Concussions in Women’s Sports

The media often highlights concussion issues in men’s sports, but what about women’s? According to the Globe and Mail, more girls suffer from head injuries in no-bodychecking female hockey than in full-contact male football.  A recent study of high school and collegiate athletes found that women suffer from concussions at a much higher rate than boys and men in similar sports.

Dr.Goulet, a pediatrician in charge of the concussion clinic at the Children’s Hospital in Eastern Ontario, believes that this difference is caused by the difference in head and neck size between males and females, and because women are more likely to report their symptoms. Hormone levels could also contribute to women having more severe and long-lasting symptoms.

Marjorie A. Snyder, senior director of research for the Women’s Sports Foundation, says in her Washington Post article that better equipment, neck strength training, better referee calls, and stricter rules could help lower the number of concussions. She also believes female role models need to speak out on this issue and more research is needed to compare gender differences in concussions.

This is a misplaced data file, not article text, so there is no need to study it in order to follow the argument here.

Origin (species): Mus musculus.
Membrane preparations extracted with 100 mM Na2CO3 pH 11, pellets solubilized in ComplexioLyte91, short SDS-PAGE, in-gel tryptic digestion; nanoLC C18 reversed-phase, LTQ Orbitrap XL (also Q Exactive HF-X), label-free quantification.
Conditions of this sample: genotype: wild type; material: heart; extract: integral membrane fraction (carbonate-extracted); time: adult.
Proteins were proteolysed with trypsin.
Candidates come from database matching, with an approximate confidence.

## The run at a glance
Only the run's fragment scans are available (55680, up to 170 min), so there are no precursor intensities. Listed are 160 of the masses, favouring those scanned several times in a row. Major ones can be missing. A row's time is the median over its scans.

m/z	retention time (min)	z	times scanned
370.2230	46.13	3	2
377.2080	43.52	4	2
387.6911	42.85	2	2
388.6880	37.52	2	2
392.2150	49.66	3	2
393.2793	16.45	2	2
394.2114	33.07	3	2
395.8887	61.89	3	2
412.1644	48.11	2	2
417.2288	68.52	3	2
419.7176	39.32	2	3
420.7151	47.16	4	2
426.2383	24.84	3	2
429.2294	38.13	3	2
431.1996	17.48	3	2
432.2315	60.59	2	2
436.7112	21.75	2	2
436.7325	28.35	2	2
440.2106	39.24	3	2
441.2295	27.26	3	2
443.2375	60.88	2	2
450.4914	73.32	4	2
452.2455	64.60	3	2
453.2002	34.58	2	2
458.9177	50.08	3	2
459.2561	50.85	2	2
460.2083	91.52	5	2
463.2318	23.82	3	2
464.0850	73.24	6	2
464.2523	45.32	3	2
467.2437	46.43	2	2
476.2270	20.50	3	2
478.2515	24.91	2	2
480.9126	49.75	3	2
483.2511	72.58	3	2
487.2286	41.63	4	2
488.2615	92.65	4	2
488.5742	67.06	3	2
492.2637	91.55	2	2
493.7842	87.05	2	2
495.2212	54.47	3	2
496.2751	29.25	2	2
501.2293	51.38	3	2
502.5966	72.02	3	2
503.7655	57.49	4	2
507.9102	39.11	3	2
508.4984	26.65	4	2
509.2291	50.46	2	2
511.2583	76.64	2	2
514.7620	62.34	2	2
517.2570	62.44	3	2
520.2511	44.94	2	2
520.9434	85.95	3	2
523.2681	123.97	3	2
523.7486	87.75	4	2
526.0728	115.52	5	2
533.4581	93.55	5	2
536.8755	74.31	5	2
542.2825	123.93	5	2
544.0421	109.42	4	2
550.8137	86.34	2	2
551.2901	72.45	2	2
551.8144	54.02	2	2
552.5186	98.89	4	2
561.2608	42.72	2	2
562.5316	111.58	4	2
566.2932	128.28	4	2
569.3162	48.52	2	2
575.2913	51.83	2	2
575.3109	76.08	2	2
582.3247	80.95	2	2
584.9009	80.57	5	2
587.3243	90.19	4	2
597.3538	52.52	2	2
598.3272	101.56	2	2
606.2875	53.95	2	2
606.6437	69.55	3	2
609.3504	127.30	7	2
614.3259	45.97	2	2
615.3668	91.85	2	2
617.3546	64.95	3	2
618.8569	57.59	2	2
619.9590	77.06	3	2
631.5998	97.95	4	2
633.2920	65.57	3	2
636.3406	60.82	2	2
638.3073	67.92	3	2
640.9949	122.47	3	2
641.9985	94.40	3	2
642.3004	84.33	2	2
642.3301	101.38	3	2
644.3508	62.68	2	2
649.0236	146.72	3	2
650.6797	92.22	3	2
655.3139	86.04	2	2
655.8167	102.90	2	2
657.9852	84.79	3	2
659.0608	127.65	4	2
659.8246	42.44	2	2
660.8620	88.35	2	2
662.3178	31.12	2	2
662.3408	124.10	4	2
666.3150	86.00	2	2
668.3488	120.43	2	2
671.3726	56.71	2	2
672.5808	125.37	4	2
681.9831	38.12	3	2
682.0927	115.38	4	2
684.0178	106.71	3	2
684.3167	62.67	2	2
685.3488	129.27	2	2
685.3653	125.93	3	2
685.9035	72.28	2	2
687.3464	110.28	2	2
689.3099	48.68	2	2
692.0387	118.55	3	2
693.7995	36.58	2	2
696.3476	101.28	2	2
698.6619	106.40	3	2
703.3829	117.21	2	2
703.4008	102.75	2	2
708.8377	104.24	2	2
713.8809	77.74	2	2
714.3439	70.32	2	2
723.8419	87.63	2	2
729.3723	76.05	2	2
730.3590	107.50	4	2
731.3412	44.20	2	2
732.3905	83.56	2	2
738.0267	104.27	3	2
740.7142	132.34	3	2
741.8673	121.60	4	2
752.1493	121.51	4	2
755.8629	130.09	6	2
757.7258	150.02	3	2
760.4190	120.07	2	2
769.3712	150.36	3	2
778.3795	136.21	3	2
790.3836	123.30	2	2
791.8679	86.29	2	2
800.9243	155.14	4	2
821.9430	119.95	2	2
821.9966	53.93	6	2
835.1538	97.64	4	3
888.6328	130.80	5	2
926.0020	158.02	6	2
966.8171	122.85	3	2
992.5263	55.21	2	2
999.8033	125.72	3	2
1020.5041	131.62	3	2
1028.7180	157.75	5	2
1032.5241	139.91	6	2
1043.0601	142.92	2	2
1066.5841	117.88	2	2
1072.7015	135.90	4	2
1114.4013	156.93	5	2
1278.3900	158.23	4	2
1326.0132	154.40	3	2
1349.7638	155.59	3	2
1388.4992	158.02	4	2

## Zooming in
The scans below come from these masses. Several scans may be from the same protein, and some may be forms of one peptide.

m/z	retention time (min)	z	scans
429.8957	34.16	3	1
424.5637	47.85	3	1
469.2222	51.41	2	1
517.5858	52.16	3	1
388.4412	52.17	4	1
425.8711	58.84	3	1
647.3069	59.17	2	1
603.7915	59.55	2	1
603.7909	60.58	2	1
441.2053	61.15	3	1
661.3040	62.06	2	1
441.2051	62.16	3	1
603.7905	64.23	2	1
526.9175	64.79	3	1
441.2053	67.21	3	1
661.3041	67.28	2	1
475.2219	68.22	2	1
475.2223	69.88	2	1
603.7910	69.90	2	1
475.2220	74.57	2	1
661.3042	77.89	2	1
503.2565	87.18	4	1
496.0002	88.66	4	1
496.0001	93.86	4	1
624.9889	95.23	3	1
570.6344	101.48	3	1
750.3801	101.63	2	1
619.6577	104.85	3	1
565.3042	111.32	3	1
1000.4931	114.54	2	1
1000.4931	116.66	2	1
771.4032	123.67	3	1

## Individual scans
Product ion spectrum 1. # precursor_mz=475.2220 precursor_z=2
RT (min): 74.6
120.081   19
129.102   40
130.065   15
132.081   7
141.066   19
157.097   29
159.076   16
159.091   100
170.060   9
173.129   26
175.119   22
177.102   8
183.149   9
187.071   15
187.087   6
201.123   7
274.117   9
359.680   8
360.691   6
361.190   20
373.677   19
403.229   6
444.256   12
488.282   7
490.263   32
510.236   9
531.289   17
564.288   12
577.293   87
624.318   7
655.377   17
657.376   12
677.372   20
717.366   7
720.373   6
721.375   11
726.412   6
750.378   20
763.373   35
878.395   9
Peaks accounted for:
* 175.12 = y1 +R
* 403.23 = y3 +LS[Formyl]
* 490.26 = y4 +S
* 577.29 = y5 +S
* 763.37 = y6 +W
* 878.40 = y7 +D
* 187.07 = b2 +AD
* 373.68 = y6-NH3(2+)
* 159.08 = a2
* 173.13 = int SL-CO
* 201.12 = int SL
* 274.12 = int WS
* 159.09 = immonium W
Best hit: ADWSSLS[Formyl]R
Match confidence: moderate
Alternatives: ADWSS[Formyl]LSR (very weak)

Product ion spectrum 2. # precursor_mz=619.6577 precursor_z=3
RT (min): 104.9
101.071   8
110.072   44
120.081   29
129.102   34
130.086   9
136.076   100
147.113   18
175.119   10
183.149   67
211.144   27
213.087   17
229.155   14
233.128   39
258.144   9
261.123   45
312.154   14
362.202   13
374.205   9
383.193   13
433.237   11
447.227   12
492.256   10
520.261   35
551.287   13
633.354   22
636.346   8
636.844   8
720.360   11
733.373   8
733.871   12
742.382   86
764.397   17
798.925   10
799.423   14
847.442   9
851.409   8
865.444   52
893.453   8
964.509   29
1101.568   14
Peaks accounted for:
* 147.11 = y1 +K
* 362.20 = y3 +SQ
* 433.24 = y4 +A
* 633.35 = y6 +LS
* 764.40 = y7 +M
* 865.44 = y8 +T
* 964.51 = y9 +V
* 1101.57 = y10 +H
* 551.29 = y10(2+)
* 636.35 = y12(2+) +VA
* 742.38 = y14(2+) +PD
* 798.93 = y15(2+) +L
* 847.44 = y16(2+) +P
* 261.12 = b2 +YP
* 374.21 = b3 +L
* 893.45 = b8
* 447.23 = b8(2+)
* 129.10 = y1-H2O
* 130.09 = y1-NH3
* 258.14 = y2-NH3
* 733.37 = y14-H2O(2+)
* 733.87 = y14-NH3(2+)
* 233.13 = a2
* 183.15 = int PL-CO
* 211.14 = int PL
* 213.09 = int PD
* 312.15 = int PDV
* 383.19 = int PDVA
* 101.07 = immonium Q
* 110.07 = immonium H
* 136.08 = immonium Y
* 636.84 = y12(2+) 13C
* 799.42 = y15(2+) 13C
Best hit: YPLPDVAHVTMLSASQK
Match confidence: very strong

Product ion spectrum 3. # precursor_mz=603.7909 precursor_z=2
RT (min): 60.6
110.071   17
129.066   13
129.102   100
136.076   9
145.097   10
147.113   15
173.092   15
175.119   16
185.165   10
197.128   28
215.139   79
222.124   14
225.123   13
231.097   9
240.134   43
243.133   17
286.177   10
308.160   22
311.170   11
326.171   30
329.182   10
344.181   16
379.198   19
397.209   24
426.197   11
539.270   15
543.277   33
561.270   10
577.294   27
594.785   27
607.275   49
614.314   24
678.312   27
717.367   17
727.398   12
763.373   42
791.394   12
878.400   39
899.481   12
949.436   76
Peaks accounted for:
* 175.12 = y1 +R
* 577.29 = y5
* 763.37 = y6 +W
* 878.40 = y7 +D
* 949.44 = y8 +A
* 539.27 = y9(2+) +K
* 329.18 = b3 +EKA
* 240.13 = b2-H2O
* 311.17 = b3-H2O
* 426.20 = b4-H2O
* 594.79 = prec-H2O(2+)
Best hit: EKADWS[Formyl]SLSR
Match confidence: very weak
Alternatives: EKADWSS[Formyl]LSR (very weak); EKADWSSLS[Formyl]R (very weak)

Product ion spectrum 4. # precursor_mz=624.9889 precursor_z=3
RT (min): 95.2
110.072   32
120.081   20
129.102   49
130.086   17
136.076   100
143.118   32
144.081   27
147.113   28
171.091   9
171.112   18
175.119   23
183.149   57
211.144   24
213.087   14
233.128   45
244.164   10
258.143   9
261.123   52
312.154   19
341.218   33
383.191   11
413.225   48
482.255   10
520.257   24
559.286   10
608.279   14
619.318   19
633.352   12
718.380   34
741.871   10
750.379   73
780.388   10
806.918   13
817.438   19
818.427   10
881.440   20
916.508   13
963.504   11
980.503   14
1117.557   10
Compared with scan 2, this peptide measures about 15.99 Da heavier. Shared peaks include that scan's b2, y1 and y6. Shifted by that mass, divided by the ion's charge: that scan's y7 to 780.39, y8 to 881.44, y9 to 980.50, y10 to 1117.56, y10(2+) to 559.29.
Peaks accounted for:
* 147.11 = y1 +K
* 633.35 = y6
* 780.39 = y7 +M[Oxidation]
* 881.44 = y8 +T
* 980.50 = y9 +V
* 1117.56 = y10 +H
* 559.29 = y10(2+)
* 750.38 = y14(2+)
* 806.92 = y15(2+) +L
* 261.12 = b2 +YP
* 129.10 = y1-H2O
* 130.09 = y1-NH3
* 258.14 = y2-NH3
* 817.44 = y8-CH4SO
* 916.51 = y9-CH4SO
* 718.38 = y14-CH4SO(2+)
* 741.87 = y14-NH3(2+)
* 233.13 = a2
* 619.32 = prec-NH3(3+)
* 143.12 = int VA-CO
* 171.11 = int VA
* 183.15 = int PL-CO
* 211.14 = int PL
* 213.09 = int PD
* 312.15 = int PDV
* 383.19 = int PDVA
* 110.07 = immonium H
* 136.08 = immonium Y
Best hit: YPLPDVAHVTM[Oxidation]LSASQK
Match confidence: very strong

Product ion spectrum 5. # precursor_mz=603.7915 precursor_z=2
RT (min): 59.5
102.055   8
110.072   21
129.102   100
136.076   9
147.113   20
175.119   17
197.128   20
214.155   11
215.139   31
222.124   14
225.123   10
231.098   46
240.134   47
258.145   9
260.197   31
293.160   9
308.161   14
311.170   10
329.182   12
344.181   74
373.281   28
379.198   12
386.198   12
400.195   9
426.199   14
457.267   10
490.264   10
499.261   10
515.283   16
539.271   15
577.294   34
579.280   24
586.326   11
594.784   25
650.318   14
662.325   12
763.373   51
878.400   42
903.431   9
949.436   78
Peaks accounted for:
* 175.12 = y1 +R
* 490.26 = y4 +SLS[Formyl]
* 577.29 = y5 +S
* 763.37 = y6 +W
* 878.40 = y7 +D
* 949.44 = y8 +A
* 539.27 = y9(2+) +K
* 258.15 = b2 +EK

Snyder says “We shouldn’t simply accept that the best practices for boys’ and men’s sports will protect girls and women in the same way…The bodies of female athletes are different and their brains deserve just as much attention.”

For more information

  • Epidemiology of Collegiate Injuries for 15 Sports: Summary and Recommendations for Injury Prevention Initiatives, Journal of Athletic Training
  • Girls suffer sports concussions at a higher rate than boys. Why is that overlooked?, Washington Post
  • The growing problem of concussion for girls in hockey, The Globe and Mail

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Michael Slater, K.C.
Michael Slater K.C. is the founding partner of Slater Vecchio. The majority of his practice is confined to traumatic brain injury (TBI) and spinal cord injury cases.